When it comes to choosing a database for your web application, most tech professionals will compare MySQL vs Postgres. MySQL can be found in almost every industry out there. It is used in aerospace and defence companies such as Boeing, NASA, Lockheed Martin and even the US Navy. It is trusted in bank applications at Bank of America, Citibank, U.S. Bancorp and Square. To date, there are over 158,856 companies using MySQL.
With Postgres, there are only 3,750 companies using it. Companies such as Uber, Netflix and Spotify are heavily invested in it and with its impressive features, developers are describing it as the open source version of Oracle.
MySQL vs Postgres: Key differences
There are many similarities between MySQL and Postgres. One for example is that both databases are ACID compliant. Both work well in BI applications , however Postgres works exceptionally well in data warehousing and data analysis applications.
As far as differences are concerned, this is how they differ:
- MySQL is a pure relational database vs Postgres is an object-relational database.
- MySQL is the product of Oracle Corporation vs Postgres is the product of Global Development Group.
- MySQL is not extensible vs Postgres is highly extensible.
- MySQL does not provide the Data Domain Object vs Postgres does provide the Data Domain Object.
High Availability: MySQL vs Postgres
Replication is one of the most popular features used in today’s RDBMS and is used to provide disaster recovery purpose or to provide a high availability of data. Replication is available in both MySQL and Postgres. While MySQL has offered replication for a number of years, Postgres has only offered its replication as a built-in feature recently.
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It is important to note that replication in MySQL is different than in Postgres. In MySQL, object, data and security operations run on the master are copied to the master server’s binary log. A user has the option of replicating an entire server, one or more databases or just a selection of tables. The slave server obtains information from the master server’s binary log over the network then copies the commands and/ or data and applies the changes to the slave’s relay binary log first before applying it to the slave database and its binary log.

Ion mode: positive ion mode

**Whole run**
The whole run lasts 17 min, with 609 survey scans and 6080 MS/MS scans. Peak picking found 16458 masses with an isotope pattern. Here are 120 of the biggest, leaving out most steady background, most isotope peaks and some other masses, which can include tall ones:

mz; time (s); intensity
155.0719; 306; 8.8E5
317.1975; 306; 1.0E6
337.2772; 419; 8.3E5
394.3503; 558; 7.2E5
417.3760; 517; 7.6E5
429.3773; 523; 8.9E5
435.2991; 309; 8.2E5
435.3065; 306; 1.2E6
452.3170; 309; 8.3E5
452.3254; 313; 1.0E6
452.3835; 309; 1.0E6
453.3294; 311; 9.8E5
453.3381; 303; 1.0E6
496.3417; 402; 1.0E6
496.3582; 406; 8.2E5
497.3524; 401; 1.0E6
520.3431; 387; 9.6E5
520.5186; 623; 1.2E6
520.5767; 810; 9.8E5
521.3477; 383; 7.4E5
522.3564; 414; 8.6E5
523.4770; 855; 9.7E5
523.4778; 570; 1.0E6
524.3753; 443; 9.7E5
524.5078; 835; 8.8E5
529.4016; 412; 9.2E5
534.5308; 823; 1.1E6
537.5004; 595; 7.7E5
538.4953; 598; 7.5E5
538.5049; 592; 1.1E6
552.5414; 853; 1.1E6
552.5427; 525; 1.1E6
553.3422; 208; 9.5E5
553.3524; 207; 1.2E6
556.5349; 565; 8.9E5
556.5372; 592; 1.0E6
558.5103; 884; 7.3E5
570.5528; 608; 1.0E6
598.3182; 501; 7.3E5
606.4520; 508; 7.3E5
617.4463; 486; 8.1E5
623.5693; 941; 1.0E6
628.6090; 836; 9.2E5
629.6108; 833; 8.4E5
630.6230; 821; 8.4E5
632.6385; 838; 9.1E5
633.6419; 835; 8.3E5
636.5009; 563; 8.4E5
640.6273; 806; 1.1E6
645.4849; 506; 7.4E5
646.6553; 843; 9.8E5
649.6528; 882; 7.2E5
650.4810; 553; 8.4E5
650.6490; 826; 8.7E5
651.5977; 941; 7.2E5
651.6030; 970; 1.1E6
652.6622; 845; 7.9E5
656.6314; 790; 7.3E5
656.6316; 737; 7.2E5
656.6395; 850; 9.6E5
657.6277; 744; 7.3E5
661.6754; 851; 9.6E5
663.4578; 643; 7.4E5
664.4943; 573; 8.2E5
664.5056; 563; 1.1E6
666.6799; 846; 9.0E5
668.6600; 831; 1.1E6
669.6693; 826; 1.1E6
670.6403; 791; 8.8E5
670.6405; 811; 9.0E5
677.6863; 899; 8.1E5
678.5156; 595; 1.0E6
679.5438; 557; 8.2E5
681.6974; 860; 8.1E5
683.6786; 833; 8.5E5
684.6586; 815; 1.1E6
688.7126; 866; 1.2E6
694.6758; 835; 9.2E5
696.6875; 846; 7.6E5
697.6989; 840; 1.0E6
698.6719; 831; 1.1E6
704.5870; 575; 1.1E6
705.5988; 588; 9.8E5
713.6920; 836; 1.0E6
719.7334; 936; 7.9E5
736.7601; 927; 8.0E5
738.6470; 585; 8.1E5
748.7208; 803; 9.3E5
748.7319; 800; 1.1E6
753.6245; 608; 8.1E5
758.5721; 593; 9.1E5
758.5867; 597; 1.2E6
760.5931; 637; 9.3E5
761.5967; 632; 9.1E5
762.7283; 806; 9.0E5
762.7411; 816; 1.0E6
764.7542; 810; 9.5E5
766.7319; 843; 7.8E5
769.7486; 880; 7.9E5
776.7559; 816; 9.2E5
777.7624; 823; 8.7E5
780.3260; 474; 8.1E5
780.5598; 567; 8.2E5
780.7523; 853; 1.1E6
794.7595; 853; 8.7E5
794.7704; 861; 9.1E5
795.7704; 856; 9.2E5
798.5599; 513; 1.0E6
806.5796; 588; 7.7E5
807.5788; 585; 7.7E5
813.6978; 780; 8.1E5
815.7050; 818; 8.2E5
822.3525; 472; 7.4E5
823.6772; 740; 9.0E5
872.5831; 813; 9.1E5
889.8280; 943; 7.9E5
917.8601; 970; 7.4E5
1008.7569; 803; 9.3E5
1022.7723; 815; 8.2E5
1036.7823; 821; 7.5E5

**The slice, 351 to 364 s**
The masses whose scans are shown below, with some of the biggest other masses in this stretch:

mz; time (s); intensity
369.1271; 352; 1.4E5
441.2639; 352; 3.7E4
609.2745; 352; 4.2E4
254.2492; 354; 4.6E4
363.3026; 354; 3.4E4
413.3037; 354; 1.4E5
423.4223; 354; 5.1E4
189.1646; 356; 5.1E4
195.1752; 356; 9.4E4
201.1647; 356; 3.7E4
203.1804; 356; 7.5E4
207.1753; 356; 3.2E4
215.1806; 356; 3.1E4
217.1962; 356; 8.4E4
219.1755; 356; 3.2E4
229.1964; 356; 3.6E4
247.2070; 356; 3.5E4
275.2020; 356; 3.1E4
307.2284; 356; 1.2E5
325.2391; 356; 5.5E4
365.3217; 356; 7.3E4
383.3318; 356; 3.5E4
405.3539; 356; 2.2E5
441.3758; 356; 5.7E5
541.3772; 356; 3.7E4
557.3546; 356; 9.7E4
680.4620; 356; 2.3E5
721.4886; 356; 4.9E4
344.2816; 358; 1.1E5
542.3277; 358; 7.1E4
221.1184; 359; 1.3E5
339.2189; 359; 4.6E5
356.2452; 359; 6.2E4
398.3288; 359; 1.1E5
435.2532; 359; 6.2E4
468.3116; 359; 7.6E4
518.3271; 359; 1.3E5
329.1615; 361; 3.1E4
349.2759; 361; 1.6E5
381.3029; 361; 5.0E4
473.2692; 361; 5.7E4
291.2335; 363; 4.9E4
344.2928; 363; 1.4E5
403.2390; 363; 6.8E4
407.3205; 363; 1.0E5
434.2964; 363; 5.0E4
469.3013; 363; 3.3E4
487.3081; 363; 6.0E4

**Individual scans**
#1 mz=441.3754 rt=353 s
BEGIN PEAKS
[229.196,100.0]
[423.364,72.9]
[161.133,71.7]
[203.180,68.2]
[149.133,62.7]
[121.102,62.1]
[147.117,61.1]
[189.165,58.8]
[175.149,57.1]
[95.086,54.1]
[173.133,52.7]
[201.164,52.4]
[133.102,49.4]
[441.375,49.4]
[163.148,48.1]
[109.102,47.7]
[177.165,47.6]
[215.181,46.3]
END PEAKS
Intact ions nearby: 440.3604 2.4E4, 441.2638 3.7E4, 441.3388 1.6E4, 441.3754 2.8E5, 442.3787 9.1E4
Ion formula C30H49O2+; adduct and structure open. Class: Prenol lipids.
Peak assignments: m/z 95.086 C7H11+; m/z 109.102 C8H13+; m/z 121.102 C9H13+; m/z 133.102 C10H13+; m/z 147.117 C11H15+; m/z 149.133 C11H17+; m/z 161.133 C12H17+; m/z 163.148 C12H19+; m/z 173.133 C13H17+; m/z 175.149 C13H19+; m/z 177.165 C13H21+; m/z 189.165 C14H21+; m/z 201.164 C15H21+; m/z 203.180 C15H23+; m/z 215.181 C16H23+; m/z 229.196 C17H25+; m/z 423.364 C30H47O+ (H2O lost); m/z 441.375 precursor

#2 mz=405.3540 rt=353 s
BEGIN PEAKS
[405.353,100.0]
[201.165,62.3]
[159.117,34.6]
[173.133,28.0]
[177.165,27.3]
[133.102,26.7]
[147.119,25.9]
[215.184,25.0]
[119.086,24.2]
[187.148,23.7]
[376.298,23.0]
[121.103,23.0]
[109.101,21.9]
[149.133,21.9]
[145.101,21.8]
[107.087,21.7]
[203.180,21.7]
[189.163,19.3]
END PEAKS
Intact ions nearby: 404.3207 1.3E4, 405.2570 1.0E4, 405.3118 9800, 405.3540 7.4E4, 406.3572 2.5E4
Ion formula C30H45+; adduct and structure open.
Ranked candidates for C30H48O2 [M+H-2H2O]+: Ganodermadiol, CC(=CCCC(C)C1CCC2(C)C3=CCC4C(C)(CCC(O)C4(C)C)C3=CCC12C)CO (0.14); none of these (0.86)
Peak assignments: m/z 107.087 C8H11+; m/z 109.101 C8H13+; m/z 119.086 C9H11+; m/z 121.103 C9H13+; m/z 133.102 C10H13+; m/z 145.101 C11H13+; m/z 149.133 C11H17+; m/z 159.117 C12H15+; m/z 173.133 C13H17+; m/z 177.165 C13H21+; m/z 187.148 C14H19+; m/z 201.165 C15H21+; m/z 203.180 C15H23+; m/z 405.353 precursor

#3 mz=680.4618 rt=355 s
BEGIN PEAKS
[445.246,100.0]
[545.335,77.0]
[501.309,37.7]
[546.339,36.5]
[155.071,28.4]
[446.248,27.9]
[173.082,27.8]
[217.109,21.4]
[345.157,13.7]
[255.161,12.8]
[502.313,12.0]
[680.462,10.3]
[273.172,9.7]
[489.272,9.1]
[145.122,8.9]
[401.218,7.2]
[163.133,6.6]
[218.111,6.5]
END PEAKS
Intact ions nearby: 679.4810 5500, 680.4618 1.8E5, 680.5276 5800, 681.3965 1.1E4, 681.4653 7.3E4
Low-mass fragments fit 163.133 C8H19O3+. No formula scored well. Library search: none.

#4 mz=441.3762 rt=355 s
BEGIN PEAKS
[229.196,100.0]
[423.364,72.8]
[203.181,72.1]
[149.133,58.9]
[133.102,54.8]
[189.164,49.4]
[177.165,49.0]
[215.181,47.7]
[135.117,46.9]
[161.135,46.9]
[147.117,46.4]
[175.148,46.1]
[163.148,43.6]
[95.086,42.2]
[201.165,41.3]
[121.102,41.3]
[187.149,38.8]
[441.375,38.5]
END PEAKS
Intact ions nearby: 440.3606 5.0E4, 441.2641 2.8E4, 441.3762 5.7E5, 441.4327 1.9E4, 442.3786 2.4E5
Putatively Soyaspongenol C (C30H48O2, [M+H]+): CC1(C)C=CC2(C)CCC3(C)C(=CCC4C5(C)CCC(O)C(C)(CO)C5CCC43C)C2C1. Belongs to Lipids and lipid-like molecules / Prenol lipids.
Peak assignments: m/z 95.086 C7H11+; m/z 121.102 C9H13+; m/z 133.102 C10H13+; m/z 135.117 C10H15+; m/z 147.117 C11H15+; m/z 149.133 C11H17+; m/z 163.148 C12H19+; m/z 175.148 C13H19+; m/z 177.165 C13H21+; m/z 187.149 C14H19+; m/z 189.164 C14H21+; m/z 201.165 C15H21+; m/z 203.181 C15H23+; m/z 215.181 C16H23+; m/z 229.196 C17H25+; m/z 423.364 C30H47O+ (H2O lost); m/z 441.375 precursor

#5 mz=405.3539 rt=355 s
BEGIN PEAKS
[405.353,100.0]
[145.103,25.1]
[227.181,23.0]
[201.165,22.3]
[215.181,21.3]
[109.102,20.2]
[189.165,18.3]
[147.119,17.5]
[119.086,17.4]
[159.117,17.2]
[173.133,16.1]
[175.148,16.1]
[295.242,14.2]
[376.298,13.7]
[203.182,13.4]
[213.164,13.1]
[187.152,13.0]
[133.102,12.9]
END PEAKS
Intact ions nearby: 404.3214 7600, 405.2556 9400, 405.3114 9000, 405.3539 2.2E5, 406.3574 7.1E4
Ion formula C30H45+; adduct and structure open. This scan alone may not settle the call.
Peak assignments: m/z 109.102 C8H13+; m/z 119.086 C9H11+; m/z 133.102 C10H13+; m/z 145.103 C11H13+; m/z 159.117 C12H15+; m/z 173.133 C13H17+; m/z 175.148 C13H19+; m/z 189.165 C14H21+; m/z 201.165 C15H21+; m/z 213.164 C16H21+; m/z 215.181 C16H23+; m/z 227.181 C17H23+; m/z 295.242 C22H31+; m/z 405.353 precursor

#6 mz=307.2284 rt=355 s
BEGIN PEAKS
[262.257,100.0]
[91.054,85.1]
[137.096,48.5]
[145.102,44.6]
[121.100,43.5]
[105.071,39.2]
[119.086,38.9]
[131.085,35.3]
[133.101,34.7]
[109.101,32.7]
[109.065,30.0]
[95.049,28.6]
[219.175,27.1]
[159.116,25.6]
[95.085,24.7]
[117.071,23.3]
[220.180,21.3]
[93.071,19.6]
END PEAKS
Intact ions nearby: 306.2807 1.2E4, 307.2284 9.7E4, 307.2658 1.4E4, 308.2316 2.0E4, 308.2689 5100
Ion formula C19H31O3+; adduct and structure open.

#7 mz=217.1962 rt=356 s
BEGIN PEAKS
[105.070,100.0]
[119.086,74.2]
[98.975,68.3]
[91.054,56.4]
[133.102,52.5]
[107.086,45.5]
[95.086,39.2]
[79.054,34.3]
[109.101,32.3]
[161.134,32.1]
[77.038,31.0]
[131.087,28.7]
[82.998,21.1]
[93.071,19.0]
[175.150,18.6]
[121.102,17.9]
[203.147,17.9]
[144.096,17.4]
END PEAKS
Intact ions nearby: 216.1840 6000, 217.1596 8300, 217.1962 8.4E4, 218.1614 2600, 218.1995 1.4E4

Postgres replication is based on a mature and long used technology called ‘Write Ahead Log (WAL) Archiving’. With the latest version of Postgres, there has been some significant enhancements producing extremely fast WAL processing that results in near real-time replication.
All objects, data (including the schema) and security operations executed on the master are written to the WAL log directly on the slave machine for safety. WAL also ensures that no transaction is committed on the master until a successful write of the WAL log has occurred. The slave then applies the WAL log by directly rewriting the raw table data on disk which is a lot faster than statement based replication used in MySQL.
Not all replication strategies are fault-less. Data loss and corruption can occur in MySQL but depending on the configuration, data loss can be limited to a single transaction.
Write Speed – MySQL vs Postgres
PostgreSQL is widely used in large systems where read and write speeds are crucial and data needs to be validated. In addition, it supports a variety of performance optimizations that are available only in commercial solutions such as Geospatial data support, concurrency without read locks, and more.
Overall, PostgreSQL performance is utilized best in systems requiring execution of complex queries often found in data warehousing applications and business intelligence analysis and reporting. PostgreSQL performs well in OLTP/OLAP systems when read/write speeds are required and extensive data analysis is needed.